Los Angeles, Feb 21 (IANS) British director Danny Boyle's hit film "Slumdog Millionaire" is the favourite to win the Oscar for best picture at Sunday night's annual Academy Awards, but would luck smile on Indian music maestro A.R. Rahman too?
Rahman, the first Indian musician to be nominated for the annual Academy Awards, has been listed for three of the film's ten Oscar nominations - one for his original score and two others for songs composed by him, "O Saya" and "Jai Ho."
He also sang the first song along with MIA and Sukhwinder Singh as the lead singer for the second.
Other nominations for Slumdog Millionaire are: Best Picture; Best Director, Danny Boyle; Adapted screenplay, Simon Beaufoy; Cinematography: Anthony Dod Mantle; Film editing, Chris Dickens; Sound editing, Tom Sayers; and Sound mixing, Ian Tapp, Richard Pryke and Resul Pookutty.
The crowd-pleasing rags-to-riches story of a boy from the slums of Mumbai who goes on to win the game show "Who Wants to Be a Millionaire" has been the winter's surprise winner, racking up victories at practically every juncture.
The Golden Globes gave "Slumdog" its top award; so did the Producers Guild, the Writers Guild, the Directors Guild and the Brtish BAFTAs.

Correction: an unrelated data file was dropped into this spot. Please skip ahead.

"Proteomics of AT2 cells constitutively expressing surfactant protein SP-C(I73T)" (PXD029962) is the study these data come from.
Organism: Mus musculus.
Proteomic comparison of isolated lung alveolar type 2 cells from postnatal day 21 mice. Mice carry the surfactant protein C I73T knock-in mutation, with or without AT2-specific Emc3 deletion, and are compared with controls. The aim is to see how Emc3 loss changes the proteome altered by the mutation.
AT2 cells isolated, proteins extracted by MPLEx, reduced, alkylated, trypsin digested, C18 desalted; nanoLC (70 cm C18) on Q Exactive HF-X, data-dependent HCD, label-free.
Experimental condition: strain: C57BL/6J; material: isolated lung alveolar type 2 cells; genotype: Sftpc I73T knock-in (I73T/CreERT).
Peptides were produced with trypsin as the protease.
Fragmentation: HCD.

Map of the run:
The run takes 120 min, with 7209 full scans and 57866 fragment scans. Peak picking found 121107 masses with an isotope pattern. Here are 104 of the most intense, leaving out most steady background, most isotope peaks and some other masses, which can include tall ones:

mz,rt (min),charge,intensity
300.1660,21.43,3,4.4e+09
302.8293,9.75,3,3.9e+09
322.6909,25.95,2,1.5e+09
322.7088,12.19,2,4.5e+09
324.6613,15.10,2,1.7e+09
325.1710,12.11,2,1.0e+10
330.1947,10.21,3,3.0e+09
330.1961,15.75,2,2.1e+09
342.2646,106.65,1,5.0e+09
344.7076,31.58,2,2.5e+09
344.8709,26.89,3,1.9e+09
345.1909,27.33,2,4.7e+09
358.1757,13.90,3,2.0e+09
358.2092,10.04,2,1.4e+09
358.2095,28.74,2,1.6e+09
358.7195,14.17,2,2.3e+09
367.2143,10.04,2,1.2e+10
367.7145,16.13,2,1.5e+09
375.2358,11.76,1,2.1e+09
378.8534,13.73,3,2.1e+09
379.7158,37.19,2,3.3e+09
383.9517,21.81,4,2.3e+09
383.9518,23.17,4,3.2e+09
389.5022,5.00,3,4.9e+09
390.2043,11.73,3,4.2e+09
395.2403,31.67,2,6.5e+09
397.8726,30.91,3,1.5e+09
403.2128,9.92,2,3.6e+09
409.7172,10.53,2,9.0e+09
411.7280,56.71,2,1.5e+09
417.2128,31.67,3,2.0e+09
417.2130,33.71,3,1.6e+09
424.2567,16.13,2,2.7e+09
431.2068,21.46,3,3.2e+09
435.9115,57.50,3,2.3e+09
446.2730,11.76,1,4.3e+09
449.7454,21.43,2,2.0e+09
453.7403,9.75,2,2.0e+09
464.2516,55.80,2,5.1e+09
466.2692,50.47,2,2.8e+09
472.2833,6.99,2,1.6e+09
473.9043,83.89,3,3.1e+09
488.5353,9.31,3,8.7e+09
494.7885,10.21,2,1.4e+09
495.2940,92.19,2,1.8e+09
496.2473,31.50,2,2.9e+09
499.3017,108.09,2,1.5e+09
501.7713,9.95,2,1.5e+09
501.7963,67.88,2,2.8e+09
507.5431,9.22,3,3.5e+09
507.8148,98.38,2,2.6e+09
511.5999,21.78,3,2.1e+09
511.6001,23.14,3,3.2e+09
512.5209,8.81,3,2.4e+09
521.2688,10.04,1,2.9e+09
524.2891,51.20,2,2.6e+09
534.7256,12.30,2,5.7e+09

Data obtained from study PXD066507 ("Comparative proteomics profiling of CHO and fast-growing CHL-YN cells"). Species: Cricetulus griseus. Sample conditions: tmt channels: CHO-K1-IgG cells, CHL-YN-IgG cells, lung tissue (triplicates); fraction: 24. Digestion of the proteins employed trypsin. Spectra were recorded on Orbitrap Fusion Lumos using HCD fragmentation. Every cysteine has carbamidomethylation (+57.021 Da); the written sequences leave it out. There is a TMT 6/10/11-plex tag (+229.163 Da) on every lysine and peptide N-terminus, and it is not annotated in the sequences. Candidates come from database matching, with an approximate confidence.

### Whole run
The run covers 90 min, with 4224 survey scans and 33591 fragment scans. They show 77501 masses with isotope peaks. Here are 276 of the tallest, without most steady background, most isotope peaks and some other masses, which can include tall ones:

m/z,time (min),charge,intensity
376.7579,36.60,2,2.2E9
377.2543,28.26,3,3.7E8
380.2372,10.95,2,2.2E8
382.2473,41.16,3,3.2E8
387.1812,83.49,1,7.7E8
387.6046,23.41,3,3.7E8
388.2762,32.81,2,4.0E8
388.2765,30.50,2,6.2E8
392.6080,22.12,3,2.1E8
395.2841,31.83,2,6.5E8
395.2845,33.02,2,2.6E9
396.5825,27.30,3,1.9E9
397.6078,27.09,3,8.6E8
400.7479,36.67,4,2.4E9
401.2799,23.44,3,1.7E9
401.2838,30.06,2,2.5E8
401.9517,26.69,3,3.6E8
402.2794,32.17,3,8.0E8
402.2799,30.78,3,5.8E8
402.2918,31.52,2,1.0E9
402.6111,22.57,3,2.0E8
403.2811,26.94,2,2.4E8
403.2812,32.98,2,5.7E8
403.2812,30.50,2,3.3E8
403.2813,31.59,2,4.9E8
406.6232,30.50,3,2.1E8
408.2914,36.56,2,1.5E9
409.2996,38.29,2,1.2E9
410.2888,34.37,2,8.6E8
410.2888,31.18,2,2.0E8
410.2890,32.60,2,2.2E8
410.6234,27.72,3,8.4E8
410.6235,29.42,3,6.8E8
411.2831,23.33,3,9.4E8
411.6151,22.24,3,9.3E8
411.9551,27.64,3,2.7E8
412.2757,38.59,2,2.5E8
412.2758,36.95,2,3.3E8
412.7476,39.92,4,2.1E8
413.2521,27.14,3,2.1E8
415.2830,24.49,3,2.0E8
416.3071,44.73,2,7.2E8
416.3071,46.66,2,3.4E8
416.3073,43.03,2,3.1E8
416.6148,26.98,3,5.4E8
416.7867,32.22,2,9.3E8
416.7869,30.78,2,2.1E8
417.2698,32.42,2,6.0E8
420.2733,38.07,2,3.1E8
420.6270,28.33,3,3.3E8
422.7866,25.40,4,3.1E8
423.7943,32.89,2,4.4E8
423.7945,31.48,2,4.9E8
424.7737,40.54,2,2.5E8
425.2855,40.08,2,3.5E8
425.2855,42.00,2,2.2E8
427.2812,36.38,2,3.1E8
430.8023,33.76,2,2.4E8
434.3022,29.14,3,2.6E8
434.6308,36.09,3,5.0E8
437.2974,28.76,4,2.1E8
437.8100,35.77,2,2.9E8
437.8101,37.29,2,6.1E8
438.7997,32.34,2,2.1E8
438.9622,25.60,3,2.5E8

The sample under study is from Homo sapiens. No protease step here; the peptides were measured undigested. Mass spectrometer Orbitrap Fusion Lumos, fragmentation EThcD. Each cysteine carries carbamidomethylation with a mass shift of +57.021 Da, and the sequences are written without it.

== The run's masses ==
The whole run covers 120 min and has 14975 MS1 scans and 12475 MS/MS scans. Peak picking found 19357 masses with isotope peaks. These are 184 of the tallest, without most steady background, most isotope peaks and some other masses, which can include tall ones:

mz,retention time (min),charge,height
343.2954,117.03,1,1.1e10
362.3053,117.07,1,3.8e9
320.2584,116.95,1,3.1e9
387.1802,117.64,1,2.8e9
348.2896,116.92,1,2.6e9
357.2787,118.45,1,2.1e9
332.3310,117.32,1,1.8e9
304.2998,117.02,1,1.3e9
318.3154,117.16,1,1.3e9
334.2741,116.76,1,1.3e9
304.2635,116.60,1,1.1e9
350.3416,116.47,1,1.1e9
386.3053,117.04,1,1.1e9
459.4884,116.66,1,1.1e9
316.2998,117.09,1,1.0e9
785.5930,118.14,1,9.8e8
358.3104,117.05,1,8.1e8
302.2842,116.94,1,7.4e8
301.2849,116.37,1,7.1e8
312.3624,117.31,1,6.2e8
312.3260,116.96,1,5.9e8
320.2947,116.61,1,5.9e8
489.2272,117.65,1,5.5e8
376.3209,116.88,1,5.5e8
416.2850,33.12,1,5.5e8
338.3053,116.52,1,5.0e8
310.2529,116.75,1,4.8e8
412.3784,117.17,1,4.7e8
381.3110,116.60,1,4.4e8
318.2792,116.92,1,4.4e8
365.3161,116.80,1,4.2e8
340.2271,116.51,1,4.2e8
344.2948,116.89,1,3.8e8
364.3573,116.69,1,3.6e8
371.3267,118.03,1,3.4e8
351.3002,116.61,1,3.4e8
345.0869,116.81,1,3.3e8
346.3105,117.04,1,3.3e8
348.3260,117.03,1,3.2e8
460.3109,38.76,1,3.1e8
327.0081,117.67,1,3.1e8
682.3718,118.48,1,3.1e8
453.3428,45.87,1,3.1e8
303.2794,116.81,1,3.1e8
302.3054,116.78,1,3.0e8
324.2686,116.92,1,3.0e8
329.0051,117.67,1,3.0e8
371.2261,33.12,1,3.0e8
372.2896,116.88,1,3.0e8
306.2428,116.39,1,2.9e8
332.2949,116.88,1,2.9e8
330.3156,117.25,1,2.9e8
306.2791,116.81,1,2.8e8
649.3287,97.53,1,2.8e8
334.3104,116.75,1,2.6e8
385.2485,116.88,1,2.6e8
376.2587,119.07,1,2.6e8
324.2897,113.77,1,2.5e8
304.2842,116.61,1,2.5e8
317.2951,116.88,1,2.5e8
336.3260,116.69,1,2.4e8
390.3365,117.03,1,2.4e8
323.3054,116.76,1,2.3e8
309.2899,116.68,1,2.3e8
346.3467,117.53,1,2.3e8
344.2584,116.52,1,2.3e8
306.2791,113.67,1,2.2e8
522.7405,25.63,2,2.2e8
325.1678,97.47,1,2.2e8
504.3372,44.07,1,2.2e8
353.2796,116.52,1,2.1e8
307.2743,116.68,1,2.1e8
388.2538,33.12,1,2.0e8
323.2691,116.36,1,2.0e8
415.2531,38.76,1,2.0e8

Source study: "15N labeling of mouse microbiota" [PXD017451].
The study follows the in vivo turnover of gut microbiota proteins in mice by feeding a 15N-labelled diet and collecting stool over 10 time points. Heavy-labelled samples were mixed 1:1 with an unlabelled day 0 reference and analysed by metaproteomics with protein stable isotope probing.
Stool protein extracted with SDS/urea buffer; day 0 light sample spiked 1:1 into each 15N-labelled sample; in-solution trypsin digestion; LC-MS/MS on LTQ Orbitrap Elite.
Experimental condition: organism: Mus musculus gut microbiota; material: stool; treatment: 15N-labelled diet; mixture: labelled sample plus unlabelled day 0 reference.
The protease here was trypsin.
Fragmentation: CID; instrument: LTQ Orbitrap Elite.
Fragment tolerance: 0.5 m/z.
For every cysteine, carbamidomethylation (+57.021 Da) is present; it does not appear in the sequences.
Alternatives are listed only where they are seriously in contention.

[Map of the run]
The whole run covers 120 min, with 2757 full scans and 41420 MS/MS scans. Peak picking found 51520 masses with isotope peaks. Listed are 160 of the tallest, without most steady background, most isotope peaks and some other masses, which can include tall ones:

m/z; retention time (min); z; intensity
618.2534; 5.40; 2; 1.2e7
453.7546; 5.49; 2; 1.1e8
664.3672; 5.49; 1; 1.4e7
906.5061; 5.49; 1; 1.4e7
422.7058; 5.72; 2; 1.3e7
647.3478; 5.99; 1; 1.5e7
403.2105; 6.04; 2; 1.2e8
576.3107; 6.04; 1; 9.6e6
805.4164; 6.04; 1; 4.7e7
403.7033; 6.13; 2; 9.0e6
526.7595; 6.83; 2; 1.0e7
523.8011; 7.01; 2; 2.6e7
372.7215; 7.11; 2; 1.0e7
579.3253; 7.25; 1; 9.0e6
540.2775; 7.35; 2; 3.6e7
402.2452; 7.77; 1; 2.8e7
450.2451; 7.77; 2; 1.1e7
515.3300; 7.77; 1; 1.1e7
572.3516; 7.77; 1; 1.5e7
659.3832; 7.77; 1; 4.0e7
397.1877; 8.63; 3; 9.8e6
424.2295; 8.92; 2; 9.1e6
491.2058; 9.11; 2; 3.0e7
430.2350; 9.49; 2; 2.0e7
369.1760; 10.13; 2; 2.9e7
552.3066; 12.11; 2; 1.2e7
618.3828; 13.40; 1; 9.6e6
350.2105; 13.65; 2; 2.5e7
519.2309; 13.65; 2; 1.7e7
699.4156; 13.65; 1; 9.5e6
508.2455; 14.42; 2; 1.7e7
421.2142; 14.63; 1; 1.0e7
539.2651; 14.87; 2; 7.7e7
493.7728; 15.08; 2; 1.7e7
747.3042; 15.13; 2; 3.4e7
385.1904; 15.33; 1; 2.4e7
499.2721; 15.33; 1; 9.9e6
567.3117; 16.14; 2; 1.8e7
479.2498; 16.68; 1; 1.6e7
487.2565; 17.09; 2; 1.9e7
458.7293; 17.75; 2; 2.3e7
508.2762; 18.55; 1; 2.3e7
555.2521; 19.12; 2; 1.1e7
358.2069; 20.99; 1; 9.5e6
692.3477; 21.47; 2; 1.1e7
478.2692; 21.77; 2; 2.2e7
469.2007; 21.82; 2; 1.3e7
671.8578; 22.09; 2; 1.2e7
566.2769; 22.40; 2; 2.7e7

The small-budgeted film itself was caught in a downsizing at its initial American studio (the Warner Independent Pictures, which was folded into parent Warner Bros.) and slated for straight-to-video until Fox Searchlight stepped in as US distributor. From there, the honours started rolling in - and haven't stopped yet.
"I think that 'Slumdog Millionaire' is one of those very rare cases, where the movie comes out and you think, OK, that's a good little movie ... it will be happy to be nominated, and it will get some great recognition," CNN quoted Oscar historian Steve Pond, author of "The Big Show" as saying.
"And somehow it has hung on, and the bigger movies that came out afterwards did not click with people as much, and suddenly this little movie was the best story of the year."
That gives "Slumdog's" best picture competition -"Milk," "Frost/Nixon," "The Curious Case of Benjamin Button" and "The Reader" - a major challenge in stopping the little film's momentum.